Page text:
Book Reviews

Conceptual Breakthroughs in Ethology and Animal Behavior

Michael D. Breed, PhD

250 pages. 2017. Academic Press (an imprint of Elsevier). ISBN 978-0-12-809265-1. Price $39.95.

Conceptual Breakthroughs in Ethology and Animal Behavior is a valid addition to the animal behavior literature. This book provides readers with a chronological review of select milestones in the history of animal behavior. Each of the 80 short well-referenced essays summarizes an important discovery or theory that contributed to change in the field of animal behavior. A vast range of topics is covered, from the role of art in the popularization of animal behavior to the revolution brought by behavioral genetics and epigenetics and to natural selection, animal emotion, behavioral observation method, sociobiology, neuroscience, and many others. Dr. Breed assigns each milestone an impact score from 1 to 10 that reflects its contribution to contemporary animal behavior sciences.

The book also explores the complex interaction between animal and human behavior sciences. Humans have domesticated animals to shape their behavior. Domestication strongly influenced human evolution and society, but scientists struggled to avoid anthropomorphizing animals, denying for centuries that animals could feel emotions. Only in the early 1990s did scientists start to recognize fear and pain in animals.

This book does not provide a review exhaustive enough for readers to gain a satisfactory understanding of the topics discussed; therefore, it is not a book for neophytes who want to expand their knowledge of animal behavior science. However, animal behavior professionals will find this book a valid aid in understanding how their specialty relates to the history of behavior sciences. It is an easy and interesting read with many valuable inputs, thoughts, and ideas. This book is fairly priced given the quality of the information delivered and the thorough research behind it.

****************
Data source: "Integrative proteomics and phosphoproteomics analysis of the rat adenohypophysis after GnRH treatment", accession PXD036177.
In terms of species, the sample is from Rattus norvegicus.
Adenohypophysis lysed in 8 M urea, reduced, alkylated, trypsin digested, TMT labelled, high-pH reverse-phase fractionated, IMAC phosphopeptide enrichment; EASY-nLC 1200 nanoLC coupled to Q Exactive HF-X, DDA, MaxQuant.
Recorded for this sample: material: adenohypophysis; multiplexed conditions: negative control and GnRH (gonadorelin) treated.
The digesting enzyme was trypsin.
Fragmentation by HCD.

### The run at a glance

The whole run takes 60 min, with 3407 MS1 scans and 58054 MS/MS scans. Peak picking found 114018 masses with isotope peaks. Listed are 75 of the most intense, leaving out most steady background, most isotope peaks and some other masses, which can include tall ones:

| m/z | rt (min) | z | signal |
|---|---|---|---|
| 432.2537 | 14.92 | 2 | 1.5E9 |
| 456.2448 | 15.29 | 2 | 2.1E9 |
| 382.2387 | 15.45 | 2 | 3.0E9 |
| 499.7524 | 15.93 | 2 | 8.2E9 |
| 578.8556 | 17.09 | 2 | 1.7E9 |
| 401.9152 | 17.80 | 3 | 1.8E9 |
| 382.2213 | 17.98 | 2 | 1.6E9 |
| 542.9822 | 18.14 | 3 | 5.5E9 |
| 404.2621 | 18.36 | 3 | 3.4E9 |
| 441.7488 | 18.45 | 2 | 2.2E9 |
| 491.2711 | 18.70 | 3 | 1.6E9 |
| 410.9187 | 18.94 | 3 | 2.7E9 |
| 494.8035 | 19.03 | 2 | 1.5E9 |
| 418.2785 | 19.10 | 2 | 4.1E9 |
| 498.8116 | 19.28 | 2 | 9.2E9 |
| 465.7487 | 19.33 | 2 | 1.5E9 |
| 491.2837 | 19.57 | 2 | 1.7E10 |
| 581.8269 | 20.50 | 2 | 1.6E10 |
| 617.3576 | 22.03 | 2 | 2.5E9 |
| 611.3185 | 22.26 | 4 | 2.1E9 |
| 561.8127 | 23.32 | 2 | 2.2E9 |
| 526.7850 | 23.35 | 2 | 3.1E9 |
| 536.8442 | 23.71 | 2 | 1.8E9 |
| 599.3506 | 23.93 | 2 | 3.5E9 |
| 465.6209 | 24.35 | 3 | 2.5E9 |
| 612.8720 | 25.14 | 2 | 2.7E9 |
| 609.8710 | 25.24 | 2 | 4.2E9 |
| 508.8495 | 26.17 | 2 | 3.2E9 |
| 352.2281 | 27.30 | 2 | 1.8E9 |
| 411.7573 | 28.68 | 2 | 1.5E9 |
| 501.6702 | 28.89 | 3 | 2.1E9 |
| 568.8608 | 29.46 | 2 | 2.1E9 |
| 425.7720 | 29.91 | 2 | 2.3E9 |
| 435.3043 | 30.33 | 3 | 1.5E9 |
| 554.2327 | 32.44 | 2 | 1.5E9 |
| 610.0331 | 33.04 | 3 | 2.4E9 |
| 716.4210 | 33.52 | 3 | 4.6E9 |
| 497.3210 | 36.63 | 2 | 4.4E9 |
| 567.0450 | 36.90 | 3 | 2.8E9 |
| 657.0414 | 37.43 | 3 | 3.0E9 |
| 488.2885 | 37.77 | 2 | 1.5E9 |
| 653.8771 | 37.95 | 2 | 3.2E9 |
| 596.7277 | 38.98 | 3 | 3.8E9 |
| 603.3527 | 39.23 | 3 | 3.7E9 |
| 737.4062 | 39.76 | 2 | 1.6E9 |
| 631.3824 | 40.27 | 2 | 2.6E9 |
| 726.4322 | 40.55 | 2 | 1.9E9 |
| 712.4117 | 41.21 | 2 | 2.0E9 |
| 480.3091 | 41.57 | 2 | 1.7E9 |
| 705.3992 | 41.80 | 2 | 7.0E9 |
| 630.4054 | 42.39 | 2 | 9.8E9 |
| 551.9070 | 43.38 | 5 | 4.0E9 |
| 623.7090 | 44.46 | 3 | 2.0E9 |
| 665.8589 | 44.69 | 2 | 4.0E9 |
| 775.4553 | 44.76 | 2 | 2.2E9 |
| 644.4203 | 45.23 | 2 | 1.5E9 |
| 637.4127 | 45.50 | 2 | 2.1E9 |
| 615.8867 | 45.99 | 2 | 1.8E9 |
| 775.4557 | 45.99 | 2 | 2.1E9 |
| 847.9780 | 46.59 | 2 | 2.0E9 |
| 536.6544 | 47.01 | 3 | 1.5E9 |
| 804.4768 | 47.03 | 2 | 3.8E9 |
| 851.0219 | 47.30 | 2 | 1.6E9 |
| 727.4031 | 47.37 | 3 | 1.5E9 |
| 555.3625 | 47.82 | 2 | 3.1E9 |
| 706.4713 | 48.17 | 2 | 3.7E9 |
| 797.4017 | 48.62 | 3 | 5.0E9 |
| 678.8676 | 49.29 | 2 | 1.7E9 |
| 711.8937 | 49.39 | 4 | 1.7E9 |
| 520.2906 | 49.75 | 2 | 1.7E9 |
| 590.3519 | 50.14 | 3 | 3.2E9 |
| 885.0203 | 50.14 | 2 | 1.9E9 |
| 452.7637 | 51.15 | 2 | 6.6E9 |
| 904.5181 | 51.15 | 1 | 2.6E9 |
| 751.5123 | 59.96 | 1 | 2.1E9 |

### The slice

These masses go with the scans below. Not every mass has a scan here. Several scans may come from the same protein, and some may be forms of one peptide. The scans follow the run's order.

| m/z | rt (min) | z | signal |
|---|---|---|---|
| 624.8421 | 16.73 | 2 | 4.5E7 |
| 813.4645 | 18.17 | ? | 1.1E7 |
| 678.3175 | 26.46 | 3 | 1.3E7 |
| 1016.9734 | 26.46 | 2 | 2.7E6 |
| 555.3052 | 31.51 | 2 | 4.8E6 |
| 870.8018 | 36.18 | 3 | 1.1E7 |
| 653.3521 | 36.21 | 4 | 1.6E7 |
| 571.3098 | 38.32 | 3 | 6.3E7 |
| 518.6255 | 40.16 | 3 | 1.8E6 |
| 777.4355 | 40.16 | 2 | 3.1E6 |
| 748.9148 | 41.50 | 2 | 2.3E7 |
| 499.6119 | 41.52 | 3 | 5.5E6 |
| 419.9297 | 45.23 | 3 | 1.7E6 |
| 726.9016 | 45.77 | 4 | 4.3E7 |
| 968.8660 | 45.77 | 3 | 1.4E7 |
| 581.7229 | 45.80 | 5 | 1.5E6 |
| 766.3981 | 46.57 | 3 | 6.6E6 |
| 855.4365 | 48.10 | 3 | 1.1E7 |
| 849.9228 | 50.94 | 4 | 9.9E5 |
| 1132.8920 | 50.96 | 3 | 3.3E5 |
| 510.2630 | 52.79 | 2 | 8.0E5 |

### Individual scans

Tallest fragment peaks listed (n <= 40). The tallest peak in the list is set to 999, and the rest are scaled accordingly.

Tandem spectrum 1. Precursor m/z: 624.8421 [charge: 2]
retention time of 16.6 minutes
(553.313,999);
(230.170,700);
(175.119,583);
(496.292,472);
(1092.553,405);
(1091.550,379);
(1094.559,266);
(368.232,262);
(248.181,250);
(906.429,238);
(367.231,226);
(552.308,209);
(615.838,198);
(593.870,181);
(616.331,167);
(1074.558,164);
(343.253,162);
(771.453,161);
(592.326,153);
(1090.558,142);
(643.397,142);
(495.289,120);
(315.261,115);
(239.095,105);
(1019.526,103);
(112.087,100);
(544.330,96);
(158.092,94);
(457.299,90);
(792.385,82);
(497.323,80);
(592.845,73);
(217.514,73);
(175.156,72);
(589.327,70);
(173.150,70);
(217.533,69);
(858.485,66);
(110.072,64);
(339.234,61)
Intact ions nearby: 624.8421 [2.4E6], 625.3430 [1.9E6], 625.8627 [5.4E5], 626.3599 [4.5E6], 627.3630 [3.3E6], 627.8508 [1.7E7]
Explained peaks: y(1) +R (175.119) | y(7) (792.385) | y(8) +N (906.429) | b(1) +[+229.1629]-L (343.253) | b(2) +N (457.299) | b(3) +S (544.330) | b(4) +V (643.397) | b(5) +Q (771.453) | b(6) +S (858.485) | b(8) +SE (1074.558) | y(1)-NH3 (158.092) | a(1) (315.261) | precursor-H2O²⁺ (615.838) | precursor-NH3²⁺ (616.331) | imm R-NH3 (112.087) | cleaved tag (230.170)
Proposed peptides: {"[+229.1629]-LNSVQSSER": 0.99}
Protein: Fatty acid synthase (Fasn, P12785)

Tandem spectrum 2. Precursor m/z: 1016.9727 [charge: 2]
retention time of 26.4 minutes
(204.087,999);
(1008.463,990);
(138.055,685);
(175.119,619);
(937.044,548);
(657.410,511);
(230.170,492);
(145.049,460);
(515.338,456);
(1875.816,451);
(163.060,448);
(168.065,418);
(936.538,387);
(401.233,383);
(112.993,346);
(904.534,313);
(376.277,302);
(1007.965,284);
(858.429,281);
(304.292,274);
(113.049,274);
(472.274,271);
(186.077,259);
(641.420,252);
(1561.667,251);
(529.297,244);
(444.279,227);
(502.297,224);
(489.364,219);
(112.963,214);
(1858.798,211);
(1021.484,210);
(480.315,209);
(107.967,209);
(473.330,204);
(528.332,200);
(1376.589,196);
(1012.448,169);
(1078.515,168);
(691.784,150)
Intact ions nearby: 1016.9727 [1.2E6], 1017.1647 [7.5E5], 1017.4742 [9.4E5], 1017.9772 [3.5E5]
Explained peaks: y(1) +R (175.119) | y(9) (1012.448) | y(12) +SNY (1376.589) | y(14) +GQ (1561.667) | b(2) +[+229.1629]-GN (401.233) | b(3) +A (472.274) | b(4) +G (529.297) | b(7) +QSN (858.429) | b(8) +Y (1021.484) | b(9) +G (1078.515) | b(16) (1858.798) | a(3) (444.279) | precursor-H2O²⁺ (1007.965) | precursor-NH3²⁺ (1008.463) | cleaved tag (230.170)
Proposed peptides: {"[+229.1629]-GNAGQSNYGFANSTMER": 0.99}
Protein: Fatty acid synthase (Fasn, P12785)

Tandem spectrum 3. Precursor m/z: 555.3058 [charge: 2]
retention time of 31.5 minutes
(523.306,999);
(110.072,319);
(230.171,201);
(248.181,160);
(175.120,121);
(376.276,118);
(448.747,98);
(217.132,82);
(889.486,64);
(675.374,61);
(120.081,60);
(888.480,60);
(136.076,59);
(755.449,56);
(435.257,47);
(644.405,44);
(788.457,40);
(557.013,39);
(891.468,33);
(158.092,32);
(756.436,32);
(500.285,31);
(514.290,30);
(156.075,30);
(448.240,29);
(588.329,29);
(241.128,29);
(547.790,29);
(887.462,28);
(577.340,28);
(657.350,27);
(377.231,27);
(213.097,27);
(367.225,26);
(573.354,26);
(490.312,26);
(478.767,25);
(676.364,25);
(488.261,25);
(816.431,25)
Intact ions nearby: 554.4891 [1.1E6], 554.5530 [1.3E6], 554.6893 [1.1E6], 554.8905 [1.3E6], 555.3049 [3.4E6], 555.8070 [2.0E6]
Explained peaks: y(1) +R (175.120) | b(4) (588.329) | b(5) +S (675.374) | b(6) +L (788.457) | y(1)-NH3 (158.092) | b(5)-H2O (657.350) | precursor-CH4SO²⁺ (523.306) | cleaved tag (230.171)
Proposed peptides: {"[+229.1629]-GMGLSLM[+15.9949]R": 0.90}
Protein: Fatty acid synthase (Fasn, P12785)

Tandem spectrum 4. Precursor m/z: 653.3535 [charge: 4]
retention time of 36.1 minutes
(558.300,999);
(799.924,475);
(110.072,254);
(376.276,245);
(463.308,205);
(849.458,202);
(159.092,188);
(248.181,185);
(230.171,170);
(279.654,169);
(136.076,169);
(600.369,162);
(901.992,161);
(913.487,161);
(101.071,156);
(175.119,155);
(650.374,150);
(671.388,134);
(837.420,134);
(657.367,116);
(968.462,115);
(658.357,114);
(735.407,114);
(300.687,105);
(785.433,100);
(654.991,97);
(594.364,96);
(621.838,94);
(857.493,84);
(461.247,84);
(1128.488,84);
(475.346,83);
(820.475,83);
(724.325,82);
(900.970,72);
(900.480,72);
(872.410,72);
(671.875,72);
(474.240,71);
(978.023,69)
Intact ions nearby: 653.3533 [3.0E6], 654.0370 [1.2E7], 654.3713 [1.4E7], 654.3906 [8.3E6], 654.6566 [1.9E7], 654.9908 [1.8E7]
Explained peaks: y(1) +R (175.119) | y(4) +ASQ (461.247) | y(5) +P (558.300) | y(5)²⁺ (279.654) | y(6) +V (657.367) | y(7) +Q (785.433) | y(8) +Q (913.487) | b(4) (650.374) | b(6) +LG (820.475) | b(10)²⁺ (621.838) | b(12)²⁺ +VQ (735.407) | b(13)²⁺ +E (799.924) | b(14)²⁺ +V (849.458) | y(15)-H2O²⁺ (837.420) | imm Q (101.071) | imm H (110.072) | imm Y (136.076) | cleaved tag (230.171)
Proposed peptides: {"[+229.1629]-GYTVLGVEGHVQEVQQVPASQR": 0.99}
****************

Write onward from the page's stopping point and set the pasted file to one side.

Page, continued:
Reviewed by Carlo Siracusa, DVM, PhD, DACVB

University of Pennsylvania

Philadelphia, Pa

The Domestic Dog: Its Evolution, Behavior and Interactions With People (2nd edition)

James Serpell, PhD

416 pages. 2017. Cambridge University Press. ISBN 978-1-107-69934-2. Price $45.14

I am pleased to see the long overdue second edition of The Domestic Dog: Its Evolution, Behavior and Interactions With People. The first edition, which was published more than 20 years ago, is one I often go to for evidence-based information on domestic dogs. Fortunately, partially owing to the impact of the first edition of this book, scientific journals have embraced research in this area. The second edition has 4 sections (Origins and Evolution; Behavior, Cognition and Training; Dog-Human Interactions; and Life on the Margins) and 19 chapters.

Each of the 19 chapters was written by a different group of authors. The chapters are essentially review articles that condense and summarize the scientific literature. For those familiar with the previous edition, the original chapters have been updated by the incorporation of information from recently published research. Most of these updated chapters were written by the authors of the original chapters along with additional collaborators, and thus new perspectives are presented. This edition also includes several new chapters that address canine learning, population management, links between domestication and genetics, and how dogs influence wildlife. Consequently, the second edition has been expanded by approximately 60%, compared with the first edition.

Some concepts are covered in more than 1 chapter, and because each chapter was written from the perspective of a different group of authors, some of the information presented occasionally appears contradictory. However, I view that as a strength rather than a weakness because it provides readers an opportunity to appreciate specific topics from various points of view.

In conclusion, I highly recommend this book. Although it is not meant to be a clinical reference, I believe it should be essential reading for anyone who wants a concise, state-of-the-art reference on canine science. Like the first edition, I am certain this edition will be one of the books in my reference library that I reach for time after time.